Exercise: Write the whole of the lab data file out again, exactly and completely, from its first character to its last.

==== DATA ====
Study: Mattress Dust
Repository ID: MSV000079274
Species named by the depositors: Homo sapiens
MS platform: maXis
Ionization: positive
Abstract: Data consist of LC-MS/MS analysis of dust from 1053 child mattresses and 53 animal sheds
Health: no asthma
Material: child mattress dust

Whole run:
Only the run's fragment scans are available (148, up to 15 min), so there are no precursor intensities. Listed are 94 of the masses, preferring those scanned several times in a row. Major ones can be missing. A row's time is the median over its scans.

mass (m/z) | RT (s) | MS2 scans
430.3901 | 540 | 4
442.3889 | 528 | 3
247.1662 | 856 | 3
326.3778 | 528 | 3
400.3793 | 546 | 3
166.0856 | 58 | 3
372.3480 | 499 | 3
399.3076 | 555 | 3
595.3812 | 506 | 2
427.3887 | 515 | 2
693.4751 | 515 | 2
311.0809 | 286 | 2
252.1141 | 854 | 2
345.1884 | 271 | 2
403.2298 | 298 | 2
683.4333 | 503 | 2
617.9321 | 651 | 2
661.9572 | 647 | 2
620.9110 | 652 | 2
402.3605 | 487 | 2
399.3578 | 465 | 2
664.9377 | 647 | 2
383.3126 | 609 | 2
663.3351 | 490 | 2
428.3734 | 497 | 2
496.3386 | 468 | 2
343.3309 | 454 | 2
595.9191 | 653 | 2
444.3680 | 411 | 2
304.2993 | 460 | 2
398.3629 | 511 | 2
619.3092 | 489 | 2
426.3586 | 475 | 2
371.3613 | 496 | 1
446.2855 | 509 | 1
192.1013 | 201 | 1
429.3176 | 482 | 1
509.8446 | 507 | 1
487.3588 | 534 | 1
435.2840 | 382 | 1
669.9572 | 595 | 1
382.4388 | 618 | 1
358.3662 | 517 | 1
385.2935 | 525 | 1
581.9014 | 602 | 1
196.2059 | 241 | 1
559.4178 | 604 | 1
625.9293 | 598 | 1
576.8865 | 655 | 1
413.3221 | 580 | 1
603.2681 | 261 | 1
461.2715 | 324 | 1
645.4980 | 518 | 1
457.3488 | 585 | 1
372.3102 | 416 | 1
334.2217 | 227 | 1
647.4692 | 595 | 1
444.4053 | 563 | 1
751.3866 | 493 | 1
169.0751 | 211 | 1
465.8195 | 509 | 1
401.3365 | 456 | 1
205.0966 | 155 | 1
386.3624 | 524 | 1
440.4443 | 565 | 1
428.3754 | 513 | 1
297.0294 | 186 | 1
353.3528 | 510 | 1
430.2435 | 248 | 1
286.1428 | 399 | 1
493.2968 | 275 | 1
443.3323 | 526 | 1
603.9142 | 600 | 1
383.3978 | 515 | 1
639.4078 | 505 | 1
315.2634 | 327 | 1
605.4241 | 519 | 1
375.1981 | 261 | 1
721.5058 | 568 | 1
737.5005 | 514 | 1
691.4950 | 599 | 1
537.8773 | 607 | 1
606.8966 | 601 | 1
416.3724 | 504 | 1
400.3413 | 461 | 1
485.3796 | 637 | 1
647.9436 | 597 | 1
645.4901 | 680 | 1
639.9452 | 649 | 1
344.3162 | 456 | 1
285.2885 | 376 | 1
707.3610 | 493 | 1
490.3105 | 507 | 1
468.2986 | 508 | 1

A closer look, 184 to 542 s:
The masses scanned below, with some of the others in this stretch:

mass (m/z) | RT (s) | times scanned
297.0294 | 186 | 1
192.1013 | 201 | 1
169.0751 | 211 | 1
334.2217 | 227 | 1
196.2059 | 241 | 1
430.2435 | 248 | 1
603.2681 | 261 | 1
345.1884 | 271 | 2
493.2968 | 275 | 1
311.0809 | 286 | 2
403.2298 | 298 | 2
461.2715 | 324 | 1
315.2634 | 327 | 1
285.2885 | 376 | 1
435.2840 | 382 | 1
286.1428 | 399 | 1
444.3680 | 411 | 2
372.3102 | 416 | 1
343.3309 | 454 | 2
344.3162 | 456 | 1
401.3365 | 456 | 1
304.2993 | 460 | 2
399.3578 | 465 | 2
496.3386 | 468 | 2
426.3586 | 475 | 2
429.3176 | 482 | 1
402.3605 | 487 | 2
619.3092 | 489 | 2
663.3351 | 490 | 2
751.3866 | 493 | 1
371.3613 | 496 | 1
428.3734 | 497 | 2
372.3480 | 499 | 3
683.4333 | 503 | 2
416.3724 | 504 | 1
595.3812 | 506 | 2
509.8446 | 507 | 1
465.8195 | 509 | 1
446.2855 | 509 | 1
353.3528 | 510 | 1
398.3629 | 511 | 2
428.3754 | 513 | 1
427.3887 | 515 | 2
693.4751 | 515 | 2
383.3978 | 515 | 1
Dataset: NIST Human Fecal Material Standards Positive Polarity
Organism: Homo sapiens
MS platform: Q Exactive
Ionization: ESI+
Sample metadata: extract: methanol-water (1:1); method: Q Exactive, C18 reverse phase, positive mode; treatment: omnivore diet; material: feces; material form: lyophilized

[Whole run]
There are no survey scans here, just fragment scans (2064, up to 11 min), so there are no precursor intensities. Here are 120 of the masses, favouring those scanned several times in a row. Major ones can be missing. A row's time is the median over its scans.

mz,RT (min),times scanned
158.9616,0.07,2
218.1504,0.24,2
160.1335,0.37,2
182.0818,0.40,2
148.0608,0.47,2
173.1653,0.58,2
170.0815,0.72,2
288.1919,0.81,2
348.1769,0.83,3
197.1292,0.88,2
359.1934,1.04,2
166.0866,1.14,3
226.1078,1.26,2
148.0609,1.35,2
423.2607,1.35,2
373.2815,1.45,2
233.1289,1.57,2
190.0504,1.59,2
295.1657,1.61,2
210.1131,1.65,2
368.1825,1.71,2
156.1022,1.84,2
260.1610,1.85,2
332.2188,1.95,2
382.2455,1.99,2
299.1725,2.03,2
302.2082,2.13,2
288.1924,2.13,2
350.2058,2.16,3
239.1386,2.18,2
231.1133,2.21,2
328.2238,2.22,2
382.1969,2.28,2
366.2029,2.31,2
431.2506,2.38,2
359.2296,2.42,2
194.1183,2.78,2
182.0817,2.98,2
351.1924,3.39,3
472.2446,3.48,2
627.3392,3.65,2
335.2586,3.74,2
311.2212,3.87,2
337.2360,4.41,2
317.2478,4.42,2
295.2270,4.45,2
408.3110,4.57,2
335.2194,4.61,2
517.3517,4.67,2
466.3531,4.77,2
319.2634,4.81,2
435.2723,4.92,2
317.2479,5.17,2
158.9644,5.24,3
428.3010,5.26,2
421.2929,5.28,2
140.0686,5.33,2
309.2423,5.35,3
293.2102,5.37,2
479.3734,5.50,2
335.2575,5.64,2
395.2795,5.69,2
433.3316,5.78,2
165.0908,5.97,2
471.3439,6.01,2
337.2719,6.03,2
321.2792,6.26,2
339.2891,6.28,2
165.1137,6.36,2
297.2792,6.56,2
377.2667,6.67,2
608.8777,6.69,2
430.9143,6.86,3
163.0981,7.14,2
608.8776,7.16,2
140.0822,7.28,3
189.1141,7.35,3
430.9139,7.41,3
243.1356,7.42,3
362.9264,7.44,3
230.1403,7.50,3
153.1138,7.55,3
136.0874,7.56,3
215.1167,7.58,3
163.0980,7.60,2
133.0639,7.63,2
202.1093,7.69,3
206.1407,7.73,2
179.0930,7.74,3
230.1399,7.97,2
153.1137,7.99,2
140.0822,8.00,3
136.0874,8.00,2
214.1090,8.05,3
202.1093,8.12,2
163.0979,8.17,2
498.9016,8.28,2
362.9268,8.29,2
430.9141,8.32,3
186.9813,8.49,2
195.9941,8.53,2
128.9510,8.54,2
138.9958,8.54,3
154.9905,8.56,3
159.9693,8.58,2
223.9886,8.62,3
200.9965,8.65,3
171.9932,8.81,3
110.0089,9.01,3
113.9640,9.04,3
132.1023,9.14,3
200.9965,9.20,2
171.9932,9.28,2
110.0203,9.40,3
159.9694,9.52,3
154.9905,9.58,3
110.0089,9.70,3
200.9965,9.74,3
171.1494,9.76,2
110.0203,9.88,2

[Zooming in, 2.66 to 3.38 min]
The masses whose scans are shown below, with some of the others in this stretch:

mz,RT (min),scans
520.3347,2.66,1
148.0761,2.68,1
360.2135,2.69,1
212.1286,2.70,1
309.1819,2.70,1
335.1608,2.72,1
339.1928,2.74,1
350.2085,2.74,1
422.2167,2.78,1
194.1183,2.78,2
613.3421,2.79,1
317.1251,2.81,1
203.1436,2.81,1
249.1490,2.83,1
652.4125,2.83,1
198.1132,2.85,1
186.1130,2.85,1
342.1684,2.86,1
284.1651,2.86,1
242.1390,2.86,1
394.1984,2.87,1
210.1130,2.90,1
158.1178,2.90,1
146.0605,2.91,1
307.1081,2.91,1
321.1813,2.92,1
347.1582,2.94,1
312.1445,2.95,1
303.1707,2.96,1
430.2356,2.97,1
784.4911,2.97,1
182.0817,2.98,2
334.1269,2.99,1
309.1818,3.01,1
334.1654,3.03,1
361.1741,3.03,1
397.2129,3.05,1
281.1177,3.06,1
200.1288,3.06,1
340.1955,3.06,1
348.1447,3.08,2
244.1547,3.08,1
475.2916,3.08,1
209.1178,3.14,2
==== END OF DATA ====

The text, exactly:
Study: Mattress Dust
Repository ID: MSV000079274
Species named by the depositors: Homo sapiens
MS platform: maXis
Ionization: positive
Abstract: Data consist of LC-MS/MS analysis of dust from 1053 child mattresses and 53 animal sheds
Health: no asthma
Material: child mattress dust

Whole run:
Only the run's fragment scans are available (148, up to 15 min), so there are no precursor intensities. Listed are 94 of the masses, preferring those scanned several times in a row. Major ones can be missing. A row's time is the median over its scans.

mass (m/z) | RT (s) | MS2 scans
430.3901 | 540 | 4
442.3889 | 528 | 3
247.1662 | 856 | 3
326.3778 | 528 | 3
400.3793 | 546 | 3
166.0856 | 58 | 3
372.3480 | 499 | 3
399.3076 | 555 | 3
595.3812 | 506 | 2
427.3887 | 515 | 2
693.4751 | 515 | 2
311.0809 | 286 | 2
252.1141 | 854 | 2
345.1884 | 271 | 2
403.2298 | 298 | 2
683.4333 | 503 | 2
617.9321 | 651 | 2
661.9572 | 647 | 2
620.9110 | 652 | 2
402.3605 | 487 | 2
399.3578 | 465 | 2
664.9377 | 647 | 2
383.3126 | 609 | 2
663.3351 | 490 | 2
428.3734 | 497 | 2
496.3386 | 468 | 2
343.3309 | 454 | 2
595.9191 | 653 | 2
444.3680 | 411 | 2
304.2993 | 460 | 2
398.3629 | 511 | 2
619.3092 | 489 | 2
426.3586 | 475 | 2
371.3613 | 496 | 1
446.2855 | 509 | 1
192.1013 | 201 | 1
429.3176 | 482 | 1
509.8446 | 507 | 1
487.3588 | 534 | 1
435.2840 | 382 | 1
669.9572 | 595 | 1
382.4388 | 618 | 1
358.3662 | 517 | 1
385.2935 | 525 | 1
581.9014 | 602 | 1
196.2059 | 241 | 1
559.4178 | 604 | 1
625.9293 | 598 | 1
576.8865 | 655 | 1
413.3221 | 580 | 1
603.2681 | 261 | 1
461.2715 | 324 | 1
645.4980 | 518 | 1
457.3488 | 585 | 1
372.3102 | 416 | 1
334.2217 | 227 | 1
647.4692 | 595 | 1
444.4053 | 563 | 1
751.3866 | 493 | 1
169.0751 | 211 | 1
465.8195 | 509 | 1
401.3365 | 456 | 1
205.0966 | 155 | 1
386.3624 | 524 | 1
440.4443 | 565 | 1
428.3754 | 513 | 1
297.0294 | 186 | 1
353.3528 | 510 | 1
430.2435 | 248 | 1
286.1428 | 399 | 1
493.2968 | 275 | 1
443.3323 | 526 | 1
603.9142 | 600 | 1
383.3978 | 515 | 1
639.4078 | 505 | 1
315.2634 | 327 | 1
605.4241 | 519 | 1
375.1981 | 261 | 1
721.5058 | 568 | 1
737.5005 | 514 | 1
691.4950 | 599 | 1
537.8773 | 607 | 1
606.8966 | 601 | 1
416.3724 | 504 | 1
400.3413 | 461 | 1
485.3796 | 637 | 1
647.9436 | 597 | 1
645.4901 | 680 | 1
639.9452 | 649 | 1
344.3162 | 456 | 1
285.2885 | 376 | 1
707.3610 | 493 | 1
490.3105 | 507 | 1
468.2986 | 508 | 1

A closer look, 184 to 542 s:
The masses scanned below, with some of the others in this stretch:

mass (m/z) | RT (s) | times scanned
297.0294 | 186 | 1
192.1013 | 201 | 1
169.0751 | 211 | 1
334.2217 | 227 | 1
196.2059 | 241 | 1
430.2435 | 248 | 1
603.2681 | 261 | 1
345.1884 | 271 | 2
493.2968 | 275 | 1
311.0809 | 286 | 2
403.2298 | 298 | 2
461.2715 | 324 | 1
315.2634 | 327 | 1
285.2885 | 376 | 1
435.2840 | 382 | 1
286.1428 | 399 | 1
444.3680 | 411 | 2
372.3102 | 416 | 1
343.3309 | 454 | 2
344.3162 | 456 | 1
401.3365 | 456 | 1
304.2993 | 460 | 2
399.3578 | 465 | 2
496.3386 | 468 | 2
426.3586 | 475 | 2
429.3176 | 482 | 1
402.3605 | 487 | 2
619.3092 | 489 | 2
663.3351 | 490 | 2
751.3866 | 493 | 1
371.3613 | 496 | 1
428.3734 | 497 | 2
372.3480 | 499 | 3
683.4333 | 503 | 2
416.3724 | 504 | 1
595.3812 | 506 | 2
509.8446 | 507 | 1
465.8195 | 509 | 1
446.2855 | 509 | 1
353.3528 | 510 | 1
398.3629 | 511 | 2
428.3754 | 513 | 1
427.3887 | 515 | 2
693.4751 | 515 | 2
383.3978 | 515 | 1
Dataset: NIST Human Fecal Material Standards Positive Polarity
Organism: Homo sapiens
MS platform: Q Exactive
Ionization: ESI+
Sample metadata: extract: methanol-water (1:1); method: Q Exactive, C18 reverse phase, positive mode; treatment: omnivore diet; material: feces; material form: lyophilized

[Whole run]
There are no survey scans here, just fragment scans (2064, up to 11 min), so there are no precursor intensities. Here are 120 of the masses, favouring those scanned several times in a row. Major ones can be missing. A row's time is the median over its scans.

mz,RT (min),times scanned
158.9616,0.07,2
218.1504,0.24,2
160.1335,0.37,2
182.0818,0.40,2
148.0608,0.47,2
173.1653,0.58,2
170.0815,0.72,2
288.1919,0.81,2
348.1769,0.83,3
197.1292,0.88,2
359.1934,1.04,2
166.0866,1.14,3
226.1078,1.26,2
148.0609,1.35,2
423.2607,1.35,2
373.2815,1.45,2
233.1289,1.57,2
190.0504,1.59,2
295.1657,1.61,2
210.1131,1.65,2
368.1825,1.71,2
156.1022,1.84,2
260.1610,1.85,2
332.2188,1.95,2
382.2455,1.99,2
299.1725,2.03,2
302.2082,2.13,2
288.1924,2.13,2
350.2058,2.16,3
239.1386,2.18,2
231.1133,2.21,2
328.2238,2.22,2
382.1969,2.28,2
366.2029,2.31,2
431.2506,2.38,2
359.2296,2.42,2
194.1183,2.78,2
182.0817,2.98,2
351.1924,3.39,3
472.2446,3.48,2
627.3392,3.65,2
335.2586,3.74,2
311.2212,3.87,2
337.2360,4.41,2
317.2478,4.42,2
295.2270,4.45,2
408.3110,4.57,2
335.2194,4.61,2
517.3517,4.67,2
466.3531,4.77,2
319.2634,4.81,2
435.2723,4.92,2
317.2479,5.17,2
158.9644,5.24,3
428.3010,5.26,2
421.2929,5.28,2
140.0686,5.33,2
309.2423,5.35,3
293.2102,5.37,2
479.3734,5.50,2
335.2575,5.64,2
395.2795,5.69,2
433.3316,5.78,2
165.0908,5.97,2
471.3439,6.01,2
337.2719,6.03,2
321.2792,6.26,2
339.2891,6.28,2
165.1137,6.36,2
297.2792,6.56,2
377.2667,6.67,2
608.8777,6.69,2
430.9143,6.86,3
163.0981,7.14,2
608.8776,7.16,2
140.0822,7.28,3
189.1141,7.35,3
430.9139,7.41,3
243.1356,7.42,3
362.9264,7.44,3
230.1403,7.50,3
153.1138,7.55,3
136.0874,7.56,3
215.1167,7.58,3
163.0980,7.60,2
133.0639,7.63,2
202.1093,7.69,3
206.1407,7.73,2
179.0930,7.74,3
230.1399,7.97,2
153.1137,7.99,2
140.0822,8.00,3
136.0874,8.00,2
214.1090,8.05,3
202.1093,8.12,2
163.0979,8.17,2
498.9016,8.28,2
362.9268,8.29,2
430.9141,8.32,3
186.9813,8.49,2
195.9941,8.53,2
128.9510,8.54,2
138.9958,8.54,3
154.9905,8.56,3
159.9693,8.58,2
223.9886,8.62,3
200.9965,8.65,3
171.9932,8.81,3
110.0089,9.01,3
113.9640,9.04,3
132.1023,9.14,3
200.9965,9.20,2
171.9932,9.28,2
110.0203,9.40,3
159.9694,9.52,3
154.9905,9.58,3
110.0089,9.70,3
200.9965,9.74,3
171.1494,9.76,2
110.0203,9.88,2

[Zooming in, 2.66 to 3.38 min]
The masses whose scans are shown below, with some of the others in this stretch:

mz,RT (min),scans
520.3347,2.66,1
148.0761,2.68,1
360.2135,2.69,1
212.1286,2.70,1
309.1819,2.70,1
335.1608,2.72,1
339.1928,2.74,1
350.2085,2.74,1
422.2167,2.78,1
194.1183,2.78,2
613.3421,2.79,1
317.1251,2.81,1
203.1436,2.81,1
249.1490,2.83,1
652.4125,2.83,1
198.1132,2.85,1
186.1130,2.85,1
342.1684,2.86,1
284.1651,2.86,1
242.1390,2.86,1
394.1984,2.87,1
210.1130,2.90,1
158.1178,2.90,1
146.0605,2.91,1
307.1081,2.91,1
321.1813,2.92,1
347.1582,2.94,1
312.1445,2.95,1
303.1707,2.96,1
430.2356,2.97,1
784.4911,2.97,1
182.0817,2.98,2
334.1269,2.99,1
309.1818,3.01,1
334.1654,3.03,1
361.1741,3.03,1
397.2129,3.05,1
281.1177,3.06,1
200.1288,3.06,1
340.1955,3.06,1
348.1447,3.08,2
244.1547,3.08,1
475.2916,3.08,1
209.1178,3.14,2